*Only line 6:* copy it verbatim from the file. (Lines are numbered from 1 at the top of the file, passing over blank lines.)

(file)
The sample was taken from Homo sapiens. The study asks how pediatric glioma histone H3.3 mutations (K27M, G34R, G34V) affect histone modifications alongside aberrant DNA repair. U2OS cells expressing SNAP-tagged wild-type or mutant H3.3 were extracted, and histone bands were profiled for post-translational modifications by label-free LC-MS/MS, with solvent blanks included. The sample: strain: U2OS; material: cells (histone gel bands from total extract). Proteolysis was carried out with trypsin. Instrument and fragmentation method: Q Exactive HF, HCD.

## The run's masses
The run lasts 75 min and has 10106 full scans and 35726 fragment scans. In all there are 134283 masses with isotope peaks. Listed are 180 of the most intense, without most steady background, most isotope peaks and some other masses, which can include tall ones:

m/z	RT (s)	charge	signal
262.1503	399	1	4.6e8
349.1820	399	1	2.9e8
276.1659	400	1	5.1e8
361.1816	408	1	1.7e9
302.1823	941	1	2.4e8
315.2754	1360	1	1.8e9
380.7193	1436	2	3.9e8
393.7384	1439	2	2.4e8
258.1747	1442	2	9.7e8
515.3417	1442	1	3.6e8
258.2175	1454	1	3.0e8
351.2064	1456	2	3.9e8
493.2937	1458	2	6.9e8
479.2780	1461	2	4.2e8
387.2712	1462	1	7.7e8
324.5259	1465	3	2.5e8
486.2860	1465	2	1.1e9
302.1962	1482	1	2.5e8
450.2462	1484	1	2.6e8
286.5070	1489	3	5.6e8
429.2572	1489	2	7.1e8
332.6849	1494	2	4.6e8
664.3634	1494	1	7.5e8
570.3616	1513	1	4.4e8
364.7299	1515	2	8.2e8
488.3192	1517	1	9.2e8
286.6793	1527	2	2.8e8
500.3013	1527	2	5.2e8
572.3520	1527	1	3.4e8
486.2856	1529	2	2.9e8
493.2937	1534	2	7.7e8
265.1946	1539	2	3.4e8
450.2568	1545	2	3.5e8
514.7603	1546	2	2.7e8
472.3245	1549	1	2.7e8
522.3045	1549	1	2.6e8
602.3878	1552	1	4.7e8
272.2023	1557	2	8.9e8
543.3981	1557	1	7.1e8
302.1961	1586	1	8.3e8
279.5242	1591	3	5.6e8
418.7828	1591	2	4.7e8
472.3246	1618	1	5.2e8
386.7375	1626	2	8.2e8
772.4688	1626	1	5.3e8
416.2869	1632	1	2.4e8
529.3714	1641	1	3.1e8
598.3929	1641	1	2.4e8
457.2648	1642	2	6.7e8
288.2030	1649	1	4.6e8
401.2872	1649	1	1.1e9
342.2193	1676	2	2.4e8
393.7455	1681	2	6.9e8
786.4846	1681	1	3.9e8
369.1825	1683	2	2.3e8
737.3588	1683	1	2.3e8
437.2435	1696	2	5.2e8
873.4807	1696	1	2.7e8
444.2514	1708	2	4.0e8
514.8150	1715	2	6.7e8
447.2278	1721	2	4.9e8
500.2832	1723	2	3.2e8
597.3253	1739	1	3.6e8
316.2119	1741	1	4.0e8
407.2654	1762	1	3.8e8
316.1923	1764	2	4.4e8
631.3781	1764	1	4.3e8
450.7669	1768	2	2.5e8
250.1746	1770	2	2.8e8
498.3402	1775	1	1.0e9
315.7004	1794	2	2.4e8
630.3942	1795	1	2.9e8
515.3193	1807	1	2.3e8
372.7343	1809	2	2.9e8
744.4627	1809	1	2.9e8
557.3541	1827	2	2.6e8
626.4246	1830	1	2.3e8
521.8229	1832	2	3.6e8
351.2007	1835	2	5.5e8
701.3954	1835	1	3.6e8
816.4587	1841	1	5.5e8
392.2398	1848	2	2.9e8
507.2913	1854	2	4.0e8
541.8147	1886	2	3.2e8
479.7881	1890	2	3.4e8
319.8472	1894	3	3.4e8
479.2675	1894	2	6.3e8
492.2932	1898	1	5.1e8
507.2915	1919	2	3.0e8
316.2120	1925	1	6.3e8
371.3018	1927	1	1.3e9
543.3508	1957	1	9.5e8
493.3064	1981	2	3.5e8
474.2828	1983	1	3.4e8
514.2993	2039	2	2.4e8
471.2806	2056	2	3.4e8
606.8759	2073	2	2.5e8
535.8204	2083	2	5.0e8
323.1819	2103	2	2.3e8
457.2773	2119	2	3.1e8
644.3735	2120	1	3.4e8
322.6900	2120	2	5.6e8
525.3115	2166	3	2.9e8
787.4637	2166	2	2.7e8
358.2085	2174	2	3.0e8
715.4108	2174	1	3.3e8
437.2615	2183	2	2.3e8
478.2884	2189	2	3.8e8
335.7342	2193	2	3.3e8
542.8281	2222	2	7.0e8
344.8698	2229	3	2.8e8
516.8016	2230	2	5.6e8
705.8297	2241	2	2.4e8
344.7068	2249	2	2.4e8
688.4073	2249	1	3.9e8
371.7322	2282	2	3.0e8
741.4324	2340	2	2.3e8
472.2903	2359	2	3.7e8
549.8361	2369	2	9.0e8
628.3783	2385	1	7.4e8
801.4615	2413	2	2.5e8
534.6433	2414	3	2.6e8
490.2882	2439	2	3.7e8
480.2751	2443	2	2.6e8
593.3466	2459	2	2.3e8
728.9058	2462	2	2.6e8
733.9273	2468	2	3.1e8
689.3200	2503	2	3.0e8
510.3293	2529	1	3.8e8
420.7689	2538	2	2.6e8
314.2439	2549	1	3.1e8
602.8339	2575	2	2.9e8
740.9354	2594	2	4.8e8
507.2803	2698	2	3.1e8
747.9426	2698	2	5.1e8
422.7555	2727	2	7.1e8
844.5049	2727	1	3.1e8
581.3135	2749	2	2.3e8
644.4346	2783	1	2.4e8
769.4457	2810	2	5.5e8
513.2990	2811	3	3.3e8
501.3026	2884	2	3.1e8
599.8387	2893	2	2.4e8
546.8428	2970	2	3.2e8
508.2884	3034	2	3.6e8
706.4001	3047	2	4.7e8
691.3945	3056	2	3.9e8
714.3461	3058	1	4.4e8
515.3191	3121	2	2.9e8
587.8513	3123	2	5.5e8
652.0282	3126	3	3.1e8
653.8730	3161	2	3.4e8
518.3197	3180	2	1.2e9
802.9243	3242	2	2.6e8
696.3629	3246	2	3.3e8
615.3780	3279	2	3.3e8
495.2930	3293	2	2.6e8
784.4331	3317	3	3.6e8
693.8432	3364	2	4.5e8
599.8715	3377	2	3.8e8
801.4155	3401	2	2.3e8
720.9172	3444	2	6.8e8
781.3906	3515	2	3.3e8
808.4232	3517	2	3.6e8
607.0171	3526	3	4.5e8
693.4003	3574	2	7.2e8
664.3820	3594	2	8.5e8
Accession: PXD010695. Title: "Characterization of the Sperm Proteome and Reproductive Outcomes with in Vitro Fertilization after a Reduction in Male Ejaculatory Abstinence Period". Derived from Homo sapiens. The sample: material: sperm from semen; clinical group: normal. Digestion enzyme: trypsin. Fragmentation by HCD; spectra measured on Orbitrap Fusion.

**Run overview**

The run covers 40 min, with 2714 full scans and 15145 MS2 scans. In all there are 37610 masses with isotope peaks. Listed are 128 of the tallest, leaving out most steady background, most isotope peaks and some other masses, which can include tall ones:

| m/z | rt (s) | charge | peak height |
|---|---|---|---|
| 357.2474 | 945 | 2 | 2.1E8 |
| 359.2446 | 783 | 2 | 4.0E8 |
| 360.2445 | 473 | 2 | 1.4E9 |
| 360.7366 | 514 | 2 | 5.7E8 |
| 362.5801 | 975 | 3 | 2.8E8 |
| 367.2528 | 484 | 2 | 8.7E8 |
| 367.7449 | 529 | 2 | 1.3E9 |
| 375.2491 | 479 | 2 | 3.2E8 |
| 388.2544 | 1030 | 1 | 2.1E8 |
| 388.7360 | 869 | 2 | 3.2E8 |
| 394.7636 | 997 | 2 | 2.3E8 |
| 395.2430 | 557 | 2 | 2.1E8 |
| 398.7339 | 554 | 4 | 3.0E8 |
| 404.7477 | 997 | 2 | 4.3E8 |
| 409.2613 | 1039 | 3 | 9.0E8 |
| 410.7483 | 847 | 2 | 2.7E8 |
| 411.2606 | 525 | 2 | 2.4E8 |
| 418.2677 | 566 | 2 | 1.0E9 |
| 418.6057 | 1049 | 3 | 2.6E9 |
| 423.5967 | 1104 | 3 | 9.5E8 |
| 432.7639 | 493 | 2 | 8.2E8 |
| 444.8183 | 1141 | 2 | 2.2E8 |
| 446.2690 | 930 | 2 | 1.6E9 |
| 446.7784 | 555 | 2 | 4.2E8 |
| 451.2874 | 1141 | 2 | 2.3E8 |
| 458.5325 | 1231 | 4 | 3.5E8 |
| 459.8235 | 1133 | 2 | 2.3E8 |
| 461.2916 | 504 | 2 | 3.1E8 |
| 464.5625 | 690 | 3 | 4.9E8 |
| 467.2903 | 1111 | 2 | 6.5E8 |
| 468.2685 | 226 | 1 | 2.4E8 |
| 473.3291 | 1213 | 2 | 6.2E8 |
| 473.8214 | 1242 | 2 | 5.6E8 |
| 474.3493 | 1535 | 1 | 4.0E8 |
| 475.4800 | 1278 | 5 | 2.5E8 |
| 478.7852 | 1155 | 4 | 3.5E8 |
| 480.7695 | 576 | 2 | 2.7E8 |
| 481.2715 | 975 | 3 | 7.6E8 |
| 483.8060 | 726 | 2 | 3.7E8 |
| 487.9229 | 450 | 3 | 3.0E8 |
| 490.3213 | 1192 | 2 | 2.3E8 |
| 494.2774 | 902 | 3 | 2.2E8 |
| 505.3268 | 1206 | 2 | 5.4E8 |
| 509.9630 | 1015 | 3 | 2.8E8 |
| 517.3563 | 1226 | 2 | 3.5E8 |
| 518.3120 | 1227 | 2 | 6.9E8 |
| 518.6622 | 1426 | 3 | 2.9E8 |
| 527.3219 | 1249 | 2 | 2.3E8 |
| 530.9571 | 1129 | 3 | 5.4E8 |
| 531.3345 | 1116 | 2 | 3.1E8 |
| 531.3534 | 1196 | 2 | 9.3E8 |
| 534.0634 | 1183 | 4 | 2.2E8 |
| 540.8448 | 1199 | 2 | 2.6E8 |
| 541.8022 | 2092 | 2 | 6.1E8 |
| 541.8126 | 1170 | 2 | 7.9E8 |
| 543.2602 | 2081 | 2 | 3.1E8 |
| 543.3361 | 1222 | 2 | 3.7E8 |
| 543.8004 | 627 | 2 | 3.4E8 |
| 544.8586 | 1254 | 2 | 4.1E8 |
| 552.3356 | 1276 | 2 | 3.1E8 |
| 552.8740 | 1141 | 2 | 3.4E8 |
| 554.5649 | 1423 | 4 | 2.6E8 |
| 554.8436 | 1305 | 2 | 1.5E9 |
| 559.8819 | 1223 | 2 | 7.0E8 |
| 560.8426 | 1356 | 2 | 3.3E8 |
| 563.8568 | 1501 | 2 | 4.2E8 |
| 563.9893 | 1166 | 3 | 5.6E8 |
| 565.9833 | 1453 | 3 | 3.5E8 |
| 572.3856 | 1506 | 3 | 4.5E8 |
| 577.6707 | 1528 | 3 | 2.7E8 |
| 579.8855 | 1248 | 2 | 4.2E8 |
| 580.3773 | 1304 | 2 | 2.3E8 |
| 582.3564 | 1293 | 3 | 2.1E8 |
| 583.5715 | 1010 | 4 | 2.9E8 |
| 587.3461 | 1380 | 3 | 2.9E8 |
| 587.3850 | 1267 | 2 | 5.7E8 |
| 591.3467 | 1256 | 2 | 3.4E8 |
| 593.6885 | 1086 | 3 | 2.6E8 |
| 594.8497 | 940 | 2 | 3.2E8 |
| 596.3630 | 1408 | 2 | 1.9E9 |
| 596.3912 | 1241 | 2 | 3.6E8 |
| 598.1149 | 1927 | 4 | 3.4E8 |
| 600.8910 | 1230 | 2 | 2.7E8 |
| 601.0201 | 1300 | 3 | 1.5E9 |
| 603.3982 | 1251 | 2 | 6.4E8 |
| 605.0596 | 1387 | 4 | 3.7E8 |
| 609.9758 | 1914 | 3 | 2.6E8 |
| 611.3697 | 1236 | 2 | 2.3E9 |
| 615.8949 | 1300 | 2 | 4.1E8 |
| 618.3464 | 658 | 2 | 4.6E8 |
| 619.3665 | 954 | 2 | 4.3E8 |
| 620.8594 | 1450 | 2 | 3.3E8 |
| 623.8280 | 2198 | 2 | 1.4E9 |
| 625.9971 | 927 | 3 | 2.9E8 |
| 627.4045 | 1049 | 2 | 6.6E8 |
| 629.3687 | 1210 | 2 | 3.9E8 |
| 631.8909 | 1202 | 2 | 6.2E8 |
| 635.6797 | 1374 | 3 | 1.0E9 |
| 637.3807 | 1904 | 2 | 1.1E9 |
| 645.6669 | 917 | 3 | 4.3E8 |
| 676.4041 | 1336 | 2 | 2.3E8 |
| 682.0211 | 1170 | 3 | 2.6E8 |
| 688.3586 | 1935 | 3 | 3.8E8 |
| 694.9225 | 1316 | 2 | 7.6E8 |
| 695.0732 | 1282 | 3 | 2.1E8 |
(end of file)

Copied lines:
349.1820	399	1	2.9e8